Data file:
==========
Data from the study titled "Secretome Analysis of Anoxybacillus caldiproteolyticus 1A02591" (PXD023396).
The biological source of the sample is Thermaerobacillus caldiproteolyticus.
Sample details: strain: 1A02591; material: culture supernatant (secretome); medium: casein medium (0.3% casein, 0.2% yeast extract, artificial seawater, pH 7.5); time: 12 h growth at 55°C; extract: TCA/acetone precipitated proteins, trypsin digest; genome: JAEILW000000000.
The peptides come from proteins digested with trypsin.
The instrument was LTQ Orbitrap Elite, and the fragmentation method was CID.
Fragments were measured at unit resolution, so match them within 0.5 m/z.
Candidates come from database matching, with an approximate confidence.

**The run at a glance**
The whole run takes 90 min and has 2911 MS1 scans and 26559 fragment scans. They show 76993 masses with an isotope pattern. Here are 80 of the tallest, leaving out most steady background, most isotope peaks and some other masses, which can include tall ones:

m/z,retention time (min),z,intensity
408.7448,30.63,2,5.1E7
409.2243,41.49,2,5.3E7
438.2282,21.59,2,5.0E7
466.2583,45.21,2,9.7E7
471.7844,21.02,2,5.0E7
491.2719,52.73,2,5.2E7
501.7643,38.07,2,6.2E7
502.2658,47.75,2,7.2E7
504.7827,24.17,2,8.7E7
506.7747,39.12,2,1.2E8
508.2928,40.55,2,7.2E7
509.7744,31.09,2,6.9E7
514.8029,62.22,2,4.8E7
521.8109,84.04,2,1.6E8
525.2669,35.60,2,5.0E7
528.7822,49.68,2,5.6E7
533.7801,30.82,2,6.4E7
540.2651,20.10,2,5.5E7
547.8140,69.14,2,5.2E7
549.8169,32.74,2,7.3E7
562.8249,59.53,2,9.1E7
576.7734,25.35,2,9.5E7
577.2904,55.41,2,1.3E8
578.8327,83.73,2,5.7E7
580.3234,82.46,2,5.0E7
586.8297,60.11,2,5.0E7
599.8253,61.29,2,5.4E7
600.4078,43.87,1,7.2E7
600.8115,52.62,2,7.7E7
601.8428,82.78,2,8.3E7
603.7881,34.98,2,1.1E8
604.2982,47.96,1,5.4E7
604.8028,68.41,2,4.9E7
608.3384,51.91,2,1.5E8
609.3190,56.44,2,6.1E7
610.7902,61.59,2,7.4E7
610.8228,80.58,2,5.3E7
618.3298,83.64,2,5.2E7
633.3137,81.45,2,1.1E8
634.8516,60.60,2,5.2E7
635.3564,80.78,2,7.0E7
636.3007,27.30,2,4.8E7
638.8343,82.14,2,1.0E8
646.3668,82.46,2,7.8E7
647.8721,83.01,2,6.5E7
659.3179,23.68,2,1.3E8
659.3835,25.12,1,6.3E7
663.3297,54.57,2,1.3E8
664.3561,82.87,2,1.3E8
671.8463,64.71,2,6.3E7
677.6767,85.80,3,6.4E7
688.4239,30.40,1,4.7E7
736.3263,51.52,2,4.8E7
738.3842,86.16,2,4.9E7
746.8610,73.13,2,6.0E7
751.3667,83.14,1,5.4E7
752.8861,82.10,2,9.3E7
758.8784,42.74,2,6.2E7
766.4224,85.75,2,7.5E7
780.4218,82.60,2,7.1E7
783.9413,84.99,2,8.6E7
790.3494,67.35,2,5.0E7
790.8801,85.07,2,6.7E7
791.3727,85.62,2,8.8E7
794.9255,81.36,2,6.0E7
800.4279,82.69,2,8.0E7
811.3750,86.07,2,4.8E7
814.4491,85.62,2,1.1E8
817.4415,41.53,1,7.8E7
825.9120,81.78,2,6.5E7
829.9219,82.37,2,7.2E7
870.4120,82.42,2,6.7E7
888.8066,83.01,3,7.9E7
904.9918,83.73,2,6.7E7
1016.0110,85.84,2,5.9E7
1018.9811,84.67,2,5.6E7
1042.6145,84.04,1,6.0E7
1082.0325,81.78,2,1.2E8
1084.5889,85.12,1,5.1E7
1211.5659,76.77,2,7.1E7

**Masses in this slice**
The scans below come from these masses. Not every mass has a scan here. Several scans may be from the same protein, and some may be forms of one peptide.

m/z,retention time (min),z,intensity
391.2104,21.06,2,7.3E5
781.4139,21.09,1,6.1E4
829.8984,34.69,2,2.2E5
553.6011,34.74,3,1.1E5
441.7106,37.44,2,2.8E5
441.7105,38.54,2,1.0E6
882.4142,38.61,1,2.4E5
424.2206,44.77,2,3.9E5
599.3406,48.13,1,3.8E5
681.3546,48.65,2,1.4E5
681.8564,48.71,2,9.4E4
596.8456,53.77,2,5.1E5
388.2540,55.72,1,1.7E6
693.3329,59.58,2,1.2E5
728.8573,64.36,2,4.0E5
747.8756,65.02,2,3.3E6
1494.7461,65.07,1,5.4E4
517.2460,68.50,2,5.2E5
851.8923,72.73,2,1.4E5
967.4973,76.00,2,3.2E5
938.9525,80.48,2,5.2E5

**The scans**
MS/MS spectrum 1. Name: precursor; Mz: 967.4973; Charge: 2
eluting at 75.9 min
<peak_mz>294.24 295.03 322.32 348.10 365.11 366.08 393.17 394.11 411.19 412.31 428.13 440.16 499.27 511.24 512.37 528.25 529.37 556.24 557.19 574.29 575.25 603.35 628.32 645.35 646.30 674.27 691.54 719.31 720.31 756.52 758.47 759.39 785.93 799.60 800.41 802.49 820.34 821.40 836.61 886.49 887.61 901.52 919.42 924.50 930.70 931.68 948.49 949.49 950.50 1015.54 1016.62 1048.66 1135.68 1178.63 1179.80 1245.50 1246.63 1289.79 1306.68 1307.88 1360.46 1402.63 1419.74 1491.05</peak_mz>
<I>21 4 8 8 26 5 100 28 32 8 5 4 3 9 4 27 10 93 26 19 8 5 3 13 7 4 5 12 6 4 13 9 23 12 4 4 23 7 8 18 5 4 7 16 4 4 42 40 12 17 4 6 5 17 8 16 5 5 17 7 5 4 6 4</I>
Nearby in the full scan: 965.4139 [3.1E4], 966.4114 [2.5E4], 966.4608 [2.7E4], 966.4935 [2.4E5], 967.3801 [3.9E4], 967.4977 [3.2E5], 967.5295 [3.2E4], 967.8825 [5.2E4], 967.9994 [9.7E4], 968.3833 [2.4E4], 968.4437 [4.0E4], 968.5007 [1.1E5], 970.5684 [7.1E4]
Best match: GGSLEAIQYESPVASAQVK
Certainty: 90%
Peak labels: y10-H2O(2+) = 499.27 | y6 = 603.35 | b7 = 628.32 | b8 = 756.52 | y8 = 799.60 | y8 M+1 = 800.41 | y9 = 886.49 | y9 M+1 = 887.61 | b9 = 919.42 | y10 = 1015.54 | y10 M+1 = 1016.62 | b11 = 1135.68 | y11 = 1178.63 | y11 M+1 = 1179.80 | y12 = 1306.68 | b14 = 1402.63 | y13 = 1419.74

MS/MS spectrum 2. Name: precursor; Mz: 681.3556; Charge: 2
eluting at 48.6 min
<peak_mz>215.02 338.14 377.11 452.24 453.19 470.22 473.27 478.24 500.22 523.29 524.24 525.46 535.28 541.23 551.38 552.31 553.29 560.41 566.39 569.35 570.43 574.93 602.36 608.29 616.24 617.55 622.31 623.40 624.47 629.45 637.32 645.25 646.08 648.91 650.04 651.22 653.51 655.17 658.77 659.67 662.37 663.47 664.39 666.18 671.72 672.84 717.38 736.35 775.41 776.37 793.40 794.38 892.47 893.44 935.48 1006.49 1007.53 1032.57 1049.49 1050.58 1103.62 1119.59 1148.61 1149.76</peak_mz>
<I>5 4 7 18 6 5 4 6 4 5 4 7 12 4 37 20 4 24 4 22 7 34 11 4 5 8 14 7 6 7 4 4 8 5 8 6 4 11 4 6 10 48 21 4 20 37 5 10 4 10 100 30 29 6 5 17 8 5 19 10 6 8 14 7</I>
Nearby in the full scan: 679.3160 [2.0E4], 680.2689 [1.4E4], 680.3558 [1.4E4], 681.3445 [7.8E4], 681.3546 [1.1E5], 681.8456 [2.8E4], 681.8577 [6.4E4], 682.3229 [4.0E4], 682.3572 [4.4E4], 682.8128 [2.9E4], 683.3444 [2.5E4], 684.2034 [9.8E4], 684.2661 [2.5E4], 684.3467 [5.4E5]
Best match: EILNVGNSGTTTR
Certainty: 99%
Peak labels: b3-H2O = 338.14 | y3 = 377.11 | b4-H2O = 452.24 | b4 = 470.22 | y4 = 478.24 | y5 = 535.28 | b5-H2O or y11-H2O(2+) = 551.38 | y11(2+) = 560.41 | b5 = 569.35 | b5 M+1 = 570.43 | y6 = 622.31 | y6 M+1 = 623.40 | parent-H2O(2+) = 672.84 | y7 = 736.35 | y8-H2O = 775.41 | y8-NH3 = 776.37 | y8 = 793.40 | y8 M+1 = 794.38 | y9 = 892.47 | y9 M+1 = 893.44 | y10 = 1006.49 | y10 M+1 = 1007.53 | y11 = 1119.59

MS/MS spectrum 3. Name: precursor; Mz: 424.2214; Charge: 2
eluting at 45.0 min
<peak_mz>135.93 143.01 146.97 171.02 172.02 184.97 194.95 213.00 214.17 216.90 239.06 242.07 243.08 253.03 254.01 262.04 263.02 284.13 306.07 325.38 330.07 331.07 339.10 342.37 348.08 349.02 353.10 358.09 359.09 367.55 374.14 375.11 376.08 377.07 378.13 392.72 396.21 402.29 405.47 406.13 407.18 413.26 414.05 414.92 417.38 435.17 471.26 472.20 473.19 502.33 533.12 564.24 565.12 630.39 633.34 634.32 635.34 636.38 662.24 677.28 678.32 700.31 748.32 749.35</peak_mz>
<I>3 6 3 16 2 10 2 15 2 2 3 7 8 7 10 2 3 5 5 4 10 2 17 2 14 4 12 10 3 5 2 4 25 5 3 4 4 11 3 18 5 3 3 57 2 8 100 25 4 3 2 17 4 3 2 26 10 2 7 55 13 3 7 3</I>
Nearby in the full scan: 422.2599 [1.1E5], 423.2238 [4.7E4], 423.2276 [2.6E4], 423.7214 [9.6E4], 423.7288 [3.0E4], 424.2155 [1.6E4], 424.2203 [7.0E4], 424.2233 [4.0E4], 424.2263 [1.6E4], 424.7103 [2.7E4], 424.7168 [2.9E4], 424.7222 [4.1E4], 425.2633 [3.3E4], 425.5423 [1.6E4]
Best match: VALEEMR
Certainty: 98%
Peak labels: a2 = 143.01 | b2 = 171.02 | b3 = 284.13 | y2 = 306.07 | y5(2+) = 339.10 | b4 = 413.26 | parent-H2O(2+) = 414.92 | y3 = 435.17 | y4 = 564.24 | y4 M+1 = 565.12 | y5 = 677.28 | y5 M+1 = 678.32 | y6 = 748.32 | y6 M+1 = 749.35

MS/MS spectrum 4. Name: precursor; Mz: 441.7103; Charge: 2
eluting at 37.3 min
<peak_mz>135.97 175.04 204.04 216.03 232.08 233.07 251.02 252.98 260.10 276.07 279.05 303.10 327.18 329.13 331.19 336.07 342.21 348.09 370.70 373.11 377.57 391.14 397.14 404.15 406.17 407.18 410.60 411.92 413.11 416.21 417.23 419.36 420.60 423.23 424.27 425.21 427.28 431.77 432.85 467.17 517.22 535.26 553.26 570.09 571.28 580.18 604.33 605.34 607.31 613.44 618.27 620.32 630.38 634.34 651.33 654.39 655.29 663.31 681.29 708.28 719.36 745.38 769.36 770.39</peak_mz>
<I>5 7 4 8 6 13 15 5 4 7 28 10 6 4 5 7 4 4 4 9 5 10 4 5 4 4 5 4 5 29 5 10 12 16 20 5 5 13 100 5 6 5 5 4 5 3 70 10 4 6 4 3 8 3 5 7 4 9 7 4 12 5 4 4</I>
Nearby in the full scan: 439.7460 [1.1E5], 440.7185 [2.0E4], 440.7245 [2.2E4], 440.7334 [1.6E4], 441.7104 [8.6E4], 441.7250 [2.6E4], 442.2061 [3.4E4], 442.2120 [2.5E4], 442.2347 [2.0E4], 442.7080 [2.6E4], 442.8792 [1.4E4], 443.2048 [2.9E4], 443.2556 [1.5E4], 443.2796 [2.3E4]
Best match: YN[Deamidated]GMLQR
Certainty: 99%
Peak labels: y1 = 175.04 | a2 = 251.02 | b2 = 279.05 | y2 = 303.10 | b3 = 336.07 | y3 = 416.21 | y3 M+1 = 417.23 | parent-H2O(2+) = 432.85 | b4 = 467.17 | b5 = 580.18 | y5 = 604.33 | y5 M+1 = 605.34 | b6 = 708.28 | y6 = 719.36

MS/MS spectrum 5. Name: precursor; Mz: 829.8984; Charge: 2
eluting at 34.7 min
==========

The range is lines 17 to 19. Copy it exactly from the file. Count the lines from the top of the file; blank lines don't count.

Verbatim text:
501.7643,38.07,2,6.2E7
502.2658,47.75,2,7.2E7
504.7827,24.17,2,8.7E7